Watch: Tips for flying with hearing loss
When it comes to flying with hearing loss, Phonak hEARo Jaime can give you awesome tips so you can make your travel experience more accessible.
When you travel with hearing loss, do you let the airline know ahead of time that you are deaf or hard of hearing? Did you know that you can easily bring your service animal on board with you? Jaime explains more about her experiences with flying and how deaf and hard of hearing people can make the most of their travel experience. Here are the tips you need to know before your next adventure.
1) Flight safety
As more flights are available for cheaper prices, more people are interested in flying. Jaime talks about how her hearing loss doesn’t impact how safe she feels on the flight
“You don’t need perfect hearing to fly safely,” says Jaime.
You can let the airline know when you are booking that you are deaf or hard of hearing. This helps Jaime feels safer so the airline crew knows that there is a deaf person on the airplane.
“So if they needed to communicate with me, personally, to make sure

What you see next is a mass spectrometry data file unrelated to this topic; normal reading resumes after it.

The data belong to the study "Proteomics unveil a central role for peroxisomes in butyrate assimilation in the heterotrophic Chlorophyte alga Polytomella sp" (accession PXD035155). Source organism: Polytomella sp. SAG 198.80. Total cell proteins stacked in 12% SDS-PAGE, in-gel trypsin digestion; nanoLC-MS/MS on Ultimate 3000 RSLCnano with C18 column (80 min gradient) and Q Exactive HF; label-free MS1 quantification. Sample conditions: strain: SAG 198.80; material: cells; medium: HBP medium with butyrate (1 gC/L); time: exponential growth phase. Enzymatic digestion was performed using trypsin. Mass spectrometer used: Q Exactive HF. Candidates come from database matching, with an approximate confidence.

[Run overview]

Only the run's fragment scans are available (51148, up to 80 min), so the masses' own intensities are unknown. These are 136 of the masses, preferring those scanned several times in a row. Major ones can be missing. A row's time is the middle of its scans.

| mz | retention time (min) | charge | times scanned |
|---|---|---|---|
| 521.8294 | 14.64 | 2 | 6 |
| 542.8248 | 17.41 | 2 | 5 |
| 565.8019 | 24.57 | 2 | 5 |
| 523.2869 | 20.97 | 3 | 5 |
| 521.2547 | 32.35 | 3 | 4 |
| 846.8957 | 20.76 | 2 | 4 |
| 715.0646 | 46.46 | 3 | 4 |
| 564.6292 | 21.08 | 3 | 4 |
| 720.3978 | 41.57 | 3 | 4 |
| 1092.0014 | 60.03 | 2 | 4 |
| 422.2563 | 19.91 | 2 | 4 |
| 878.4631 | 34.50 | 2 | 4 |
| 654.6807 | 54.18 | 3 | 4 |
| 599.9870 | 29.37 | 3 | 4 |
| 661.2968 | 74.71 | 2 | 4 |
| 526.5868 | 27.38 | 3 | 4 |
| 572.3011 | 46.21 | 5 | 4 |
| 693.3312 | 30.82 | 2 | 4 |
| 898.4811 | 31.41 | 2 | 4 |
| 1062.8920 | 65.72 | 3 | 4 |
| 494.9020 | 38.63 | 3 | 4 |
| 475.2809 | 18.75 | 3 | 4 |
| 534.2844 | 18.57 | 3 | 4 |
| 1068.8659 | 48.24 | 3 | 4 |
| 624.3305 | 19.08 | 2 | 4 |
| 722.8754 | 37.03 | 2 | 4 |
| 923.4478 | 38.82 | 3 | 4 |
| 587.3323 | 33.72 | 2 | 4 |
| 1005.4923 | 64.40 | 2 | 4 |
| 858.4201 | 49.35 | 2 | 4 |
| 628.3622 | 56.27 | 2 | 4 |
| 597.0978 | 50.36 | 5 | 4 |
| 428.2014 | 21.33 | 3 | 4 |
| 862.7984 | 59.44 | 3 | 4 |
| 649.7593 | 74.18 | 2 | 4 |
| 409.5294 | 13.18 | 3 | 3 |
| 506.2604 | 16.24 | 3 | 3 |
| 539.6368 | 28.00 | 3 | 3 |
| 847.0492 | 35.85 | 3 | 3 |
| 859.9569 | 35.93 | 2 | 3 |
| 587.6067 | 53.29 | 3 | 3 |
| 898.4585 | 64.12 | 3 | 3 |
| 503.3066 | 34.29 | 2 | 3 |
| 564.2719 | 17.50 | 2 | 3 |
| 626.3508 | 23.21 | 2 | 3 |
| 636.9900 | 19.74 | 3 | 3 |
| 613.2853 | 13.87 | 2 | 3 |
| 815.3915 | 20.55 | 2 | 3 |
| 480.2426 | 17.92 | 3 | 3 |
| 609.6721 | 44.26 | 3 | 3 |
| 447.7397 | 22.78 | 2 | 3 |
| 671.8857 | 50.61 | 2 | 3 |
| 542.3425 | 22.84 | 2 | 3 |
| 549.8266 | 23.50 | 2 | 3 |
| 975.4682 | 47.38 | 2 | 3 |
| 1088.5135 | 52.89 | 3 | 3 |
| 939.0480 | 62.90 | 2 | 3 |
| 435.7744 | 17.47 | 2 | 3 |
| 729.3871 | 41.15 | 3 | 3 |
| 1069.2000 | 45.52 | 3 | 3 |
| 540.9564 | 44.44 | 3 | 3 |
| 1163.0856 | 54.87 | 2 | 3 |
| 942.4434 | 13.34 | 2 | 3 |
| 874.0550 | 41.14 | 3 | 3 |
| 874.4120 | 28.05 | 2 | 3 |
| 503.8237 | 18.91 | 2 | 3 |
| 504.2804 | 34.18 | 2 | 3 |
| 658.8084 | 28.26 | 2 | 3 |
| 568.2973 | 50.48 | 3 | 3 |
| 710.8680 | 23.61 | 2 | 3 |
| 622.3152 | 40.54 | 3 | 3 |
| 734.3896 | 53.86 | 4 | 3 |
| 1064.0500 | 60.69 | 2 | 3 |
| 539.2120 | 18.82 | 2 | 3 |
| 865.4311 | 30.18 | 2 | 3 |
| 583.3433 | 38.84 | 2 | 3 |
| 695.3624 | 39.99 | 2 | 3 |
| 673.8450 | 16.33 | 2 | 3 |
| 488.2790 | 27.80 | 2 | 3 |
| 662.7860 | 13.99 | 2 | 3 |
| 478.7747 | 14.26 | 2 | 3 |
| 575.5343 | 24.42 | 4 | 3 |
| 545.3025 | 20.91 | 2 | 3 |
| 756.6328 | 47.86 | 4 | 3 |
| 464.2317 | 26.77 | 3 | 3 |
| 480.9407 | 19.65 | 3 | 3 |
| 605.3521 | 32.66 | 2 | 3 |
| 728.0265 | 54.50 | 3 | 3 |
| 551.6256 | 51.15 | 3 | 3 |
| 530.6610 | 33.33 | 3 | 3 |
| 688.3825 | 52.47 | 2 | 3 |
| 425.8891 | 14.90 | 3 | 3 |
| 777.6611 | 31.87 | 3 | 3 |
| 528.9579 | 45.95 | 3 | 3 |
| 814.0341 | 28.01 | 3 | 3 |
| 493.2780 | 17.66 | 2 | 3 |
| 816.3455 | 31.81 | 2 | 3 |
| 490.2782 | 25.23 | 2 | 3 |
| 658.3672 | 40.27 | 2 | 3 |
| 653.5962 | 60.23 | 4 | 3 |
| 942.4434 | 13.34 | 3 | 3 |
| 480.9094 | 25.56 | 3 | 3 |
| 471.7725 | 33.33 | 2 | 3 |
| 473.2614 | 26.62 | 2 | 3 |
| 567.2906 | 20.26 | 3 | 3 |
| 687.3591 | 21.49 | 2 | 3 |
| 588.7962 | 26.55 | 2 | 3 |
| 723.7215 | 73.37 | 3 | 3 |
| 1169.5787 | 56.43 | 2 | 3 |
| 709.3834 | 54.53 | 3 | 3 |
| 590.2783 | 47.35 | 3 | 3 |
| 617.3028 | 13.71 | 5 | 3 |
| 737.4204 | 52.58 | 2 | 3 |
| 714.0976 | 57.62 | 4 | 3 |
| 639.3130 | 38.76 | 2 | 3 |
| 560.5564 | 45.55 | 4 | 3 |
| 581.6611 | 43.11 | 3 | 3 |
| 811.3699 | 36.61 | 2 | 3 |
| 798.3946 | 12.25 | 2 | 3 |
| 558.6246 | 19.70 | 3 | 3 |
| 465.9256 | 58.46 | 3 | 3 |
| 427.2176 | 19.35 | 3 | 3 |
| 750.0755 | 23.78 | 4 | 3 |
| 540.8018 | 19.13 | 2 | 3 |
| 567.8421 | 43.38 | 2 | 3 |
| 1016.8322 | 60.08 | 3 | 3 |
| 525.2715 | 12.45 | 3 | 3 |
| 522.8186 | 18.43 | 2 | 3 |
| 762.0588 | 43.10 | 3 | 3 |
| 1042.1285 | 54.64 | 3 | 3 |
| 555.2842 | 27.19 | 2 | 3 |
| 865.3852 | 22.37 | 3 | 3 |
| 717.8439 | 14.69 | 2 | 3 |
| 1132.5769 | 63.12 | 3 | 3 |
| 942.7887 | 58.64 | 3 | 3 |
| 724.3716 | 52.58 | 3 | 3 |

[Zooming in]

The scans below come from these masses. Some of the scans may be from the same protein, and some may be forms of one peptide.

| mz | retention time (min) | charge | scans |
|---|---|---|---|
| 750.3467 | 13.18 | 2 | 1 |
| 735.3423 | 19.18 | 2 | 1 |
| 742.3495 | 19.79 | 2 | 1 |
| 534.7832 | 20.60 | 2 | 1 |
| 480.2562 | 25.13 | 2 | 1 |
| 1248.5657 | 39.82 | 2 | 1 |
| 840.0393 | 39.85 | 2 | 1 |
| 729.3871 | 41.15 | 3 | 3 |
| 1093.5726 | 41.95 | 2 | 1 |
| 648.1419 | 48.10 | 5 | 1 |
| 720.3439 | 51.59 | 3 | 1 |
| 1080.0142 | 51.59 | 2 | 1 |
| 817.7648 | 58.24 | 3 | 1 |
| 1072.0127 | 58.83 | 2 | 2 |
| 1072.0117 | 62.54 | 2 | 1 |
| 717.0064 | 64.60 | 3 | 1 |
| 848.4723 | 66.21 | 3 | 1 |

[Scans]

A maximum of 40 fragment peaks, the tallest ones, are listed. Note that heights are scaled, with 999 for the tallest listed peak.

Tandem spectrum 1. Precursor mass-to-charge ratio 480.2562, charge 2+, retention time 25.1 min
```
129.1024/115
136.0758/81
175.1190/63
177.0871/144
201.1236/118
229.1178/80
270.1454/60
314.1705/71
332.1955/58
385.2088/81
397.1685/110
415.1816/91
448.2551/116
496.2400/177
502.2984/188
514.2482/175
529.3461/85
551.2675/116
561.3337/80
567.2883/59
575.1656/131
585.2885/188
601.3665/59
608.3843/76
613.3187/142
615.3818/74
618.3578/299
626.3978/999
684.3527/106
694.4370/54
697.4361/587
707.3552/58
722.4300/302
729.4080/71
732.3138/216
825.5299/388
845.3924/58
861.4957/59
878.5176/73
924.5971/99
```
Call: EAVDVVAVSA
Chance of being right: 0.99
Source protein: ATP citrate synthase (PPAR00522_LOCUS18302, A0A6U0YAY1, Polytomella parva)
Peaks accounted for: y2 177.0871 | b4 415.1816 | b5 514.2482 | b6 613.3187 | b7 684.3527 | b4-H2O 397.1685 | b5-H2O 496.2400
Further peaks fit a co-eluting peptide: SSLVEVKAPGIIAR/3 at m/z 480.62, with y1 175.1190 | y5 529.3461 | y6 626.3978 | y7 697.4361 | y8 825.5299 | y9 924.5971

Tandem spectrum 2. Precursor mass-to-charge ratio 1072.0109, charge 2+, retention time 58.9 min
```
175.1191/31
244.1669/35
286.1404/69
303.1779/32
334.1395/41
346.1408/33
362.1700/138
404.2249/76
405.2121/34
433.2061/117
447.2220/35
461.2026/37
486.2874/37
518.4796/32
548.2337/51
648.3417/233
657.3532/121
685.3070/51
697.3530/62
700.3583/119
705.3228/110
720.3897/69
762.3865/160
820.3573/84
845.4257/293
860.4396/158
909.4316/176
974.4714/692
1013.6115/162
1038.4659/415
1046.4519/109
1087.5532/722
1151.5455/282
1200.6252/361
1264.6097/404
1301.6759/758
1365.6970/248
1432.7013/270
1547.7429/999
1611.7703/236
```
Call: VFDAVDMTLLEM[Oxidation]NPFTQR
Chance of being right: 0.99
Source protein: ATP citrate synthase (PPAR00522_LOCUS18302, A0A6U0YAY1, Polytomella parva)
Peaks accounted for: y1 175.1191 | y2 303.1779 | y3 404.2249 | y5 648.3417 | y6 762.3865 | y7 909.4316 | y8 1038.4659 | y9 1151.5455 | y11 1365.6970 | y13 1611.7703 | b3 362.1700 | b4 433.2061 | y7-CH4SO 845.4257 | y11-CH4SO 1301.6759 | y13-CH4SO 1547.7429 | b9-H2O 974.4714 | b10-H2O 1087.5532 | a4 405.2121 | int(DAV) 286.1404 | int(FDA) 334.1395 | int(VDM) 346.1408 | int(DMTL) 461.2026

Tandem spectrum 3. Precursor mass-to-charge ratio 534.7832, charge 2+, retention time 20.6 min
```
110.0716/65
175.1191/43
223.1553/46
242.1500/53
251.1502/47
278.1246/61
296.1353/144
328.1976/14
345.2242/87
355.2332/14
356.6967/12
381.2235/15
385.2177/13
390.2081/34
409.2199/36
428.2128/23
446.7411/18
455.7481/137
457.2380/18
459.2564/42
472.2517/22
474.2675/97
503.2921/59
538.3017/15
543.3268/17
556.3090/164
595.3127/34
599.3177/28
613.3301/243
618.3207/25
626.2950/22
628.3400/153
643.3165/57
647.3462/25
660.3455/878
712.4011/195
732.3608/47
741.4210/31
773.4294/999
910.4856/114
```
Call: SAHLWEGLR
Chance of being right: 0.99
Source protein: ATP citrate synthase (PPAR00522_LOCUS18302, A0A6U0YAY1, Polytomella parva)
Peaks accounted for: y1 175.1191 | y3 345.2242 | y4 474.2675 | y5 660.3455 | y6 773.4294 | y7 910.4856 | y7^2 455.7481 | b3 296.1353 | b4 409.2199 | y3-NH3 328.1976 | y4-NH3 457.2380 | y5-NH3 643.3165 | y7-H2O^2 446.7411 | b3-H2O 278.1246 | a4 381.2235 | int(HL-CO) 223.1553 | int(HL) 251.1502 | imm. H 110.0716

that I got information, then they would know exactly where I am,” she says. “Which I think is really helpful.”
Since Jaime can’t hear the safety announcements that are said at the beginning of the flight, she recommends using the safety pamphlet located in your seat pocket to go over all the safety features of the aircraft.
2) In-flight entertainment is more accessible than before
Years ago, there used to be limited options when it came to in-flight entertainment accessibility
“So I remember when I first started flying, the movies would be played on a flip down screen, watched by everybody on the plane,” says Jaime. “They never had subtitles!”
Jaime describes how she would have to sit throughout the flight without access to any entertainment. She felt left out when everyone would be laughing or crying, but she didn’t know why.
Nowadays, most planes have individual screens on the seat in front of them. Or an app you can download to watch entertainment on your personal device.
3) You can easily bring your service animal with you!
When you book your flight and mark the option that you are deaf or hard of hearing, there is often a box to check if you have a service animal. You do have to let the airline know that you will be flying with a service animal before the flight.
“Whenever I fly with my service animal, people are usually very accommodating and very helpful in terms of having us both be comfortable for the duration of the flight,” Jaime explains.
If there is no option to let the airline know online, you may have to call them. Jaime usually asks for a bucket seat, which is the first row in economy class, so there is more room for her service animal.
Learn more about what Jaime has to say about flying with hearing loss in her latest vlog!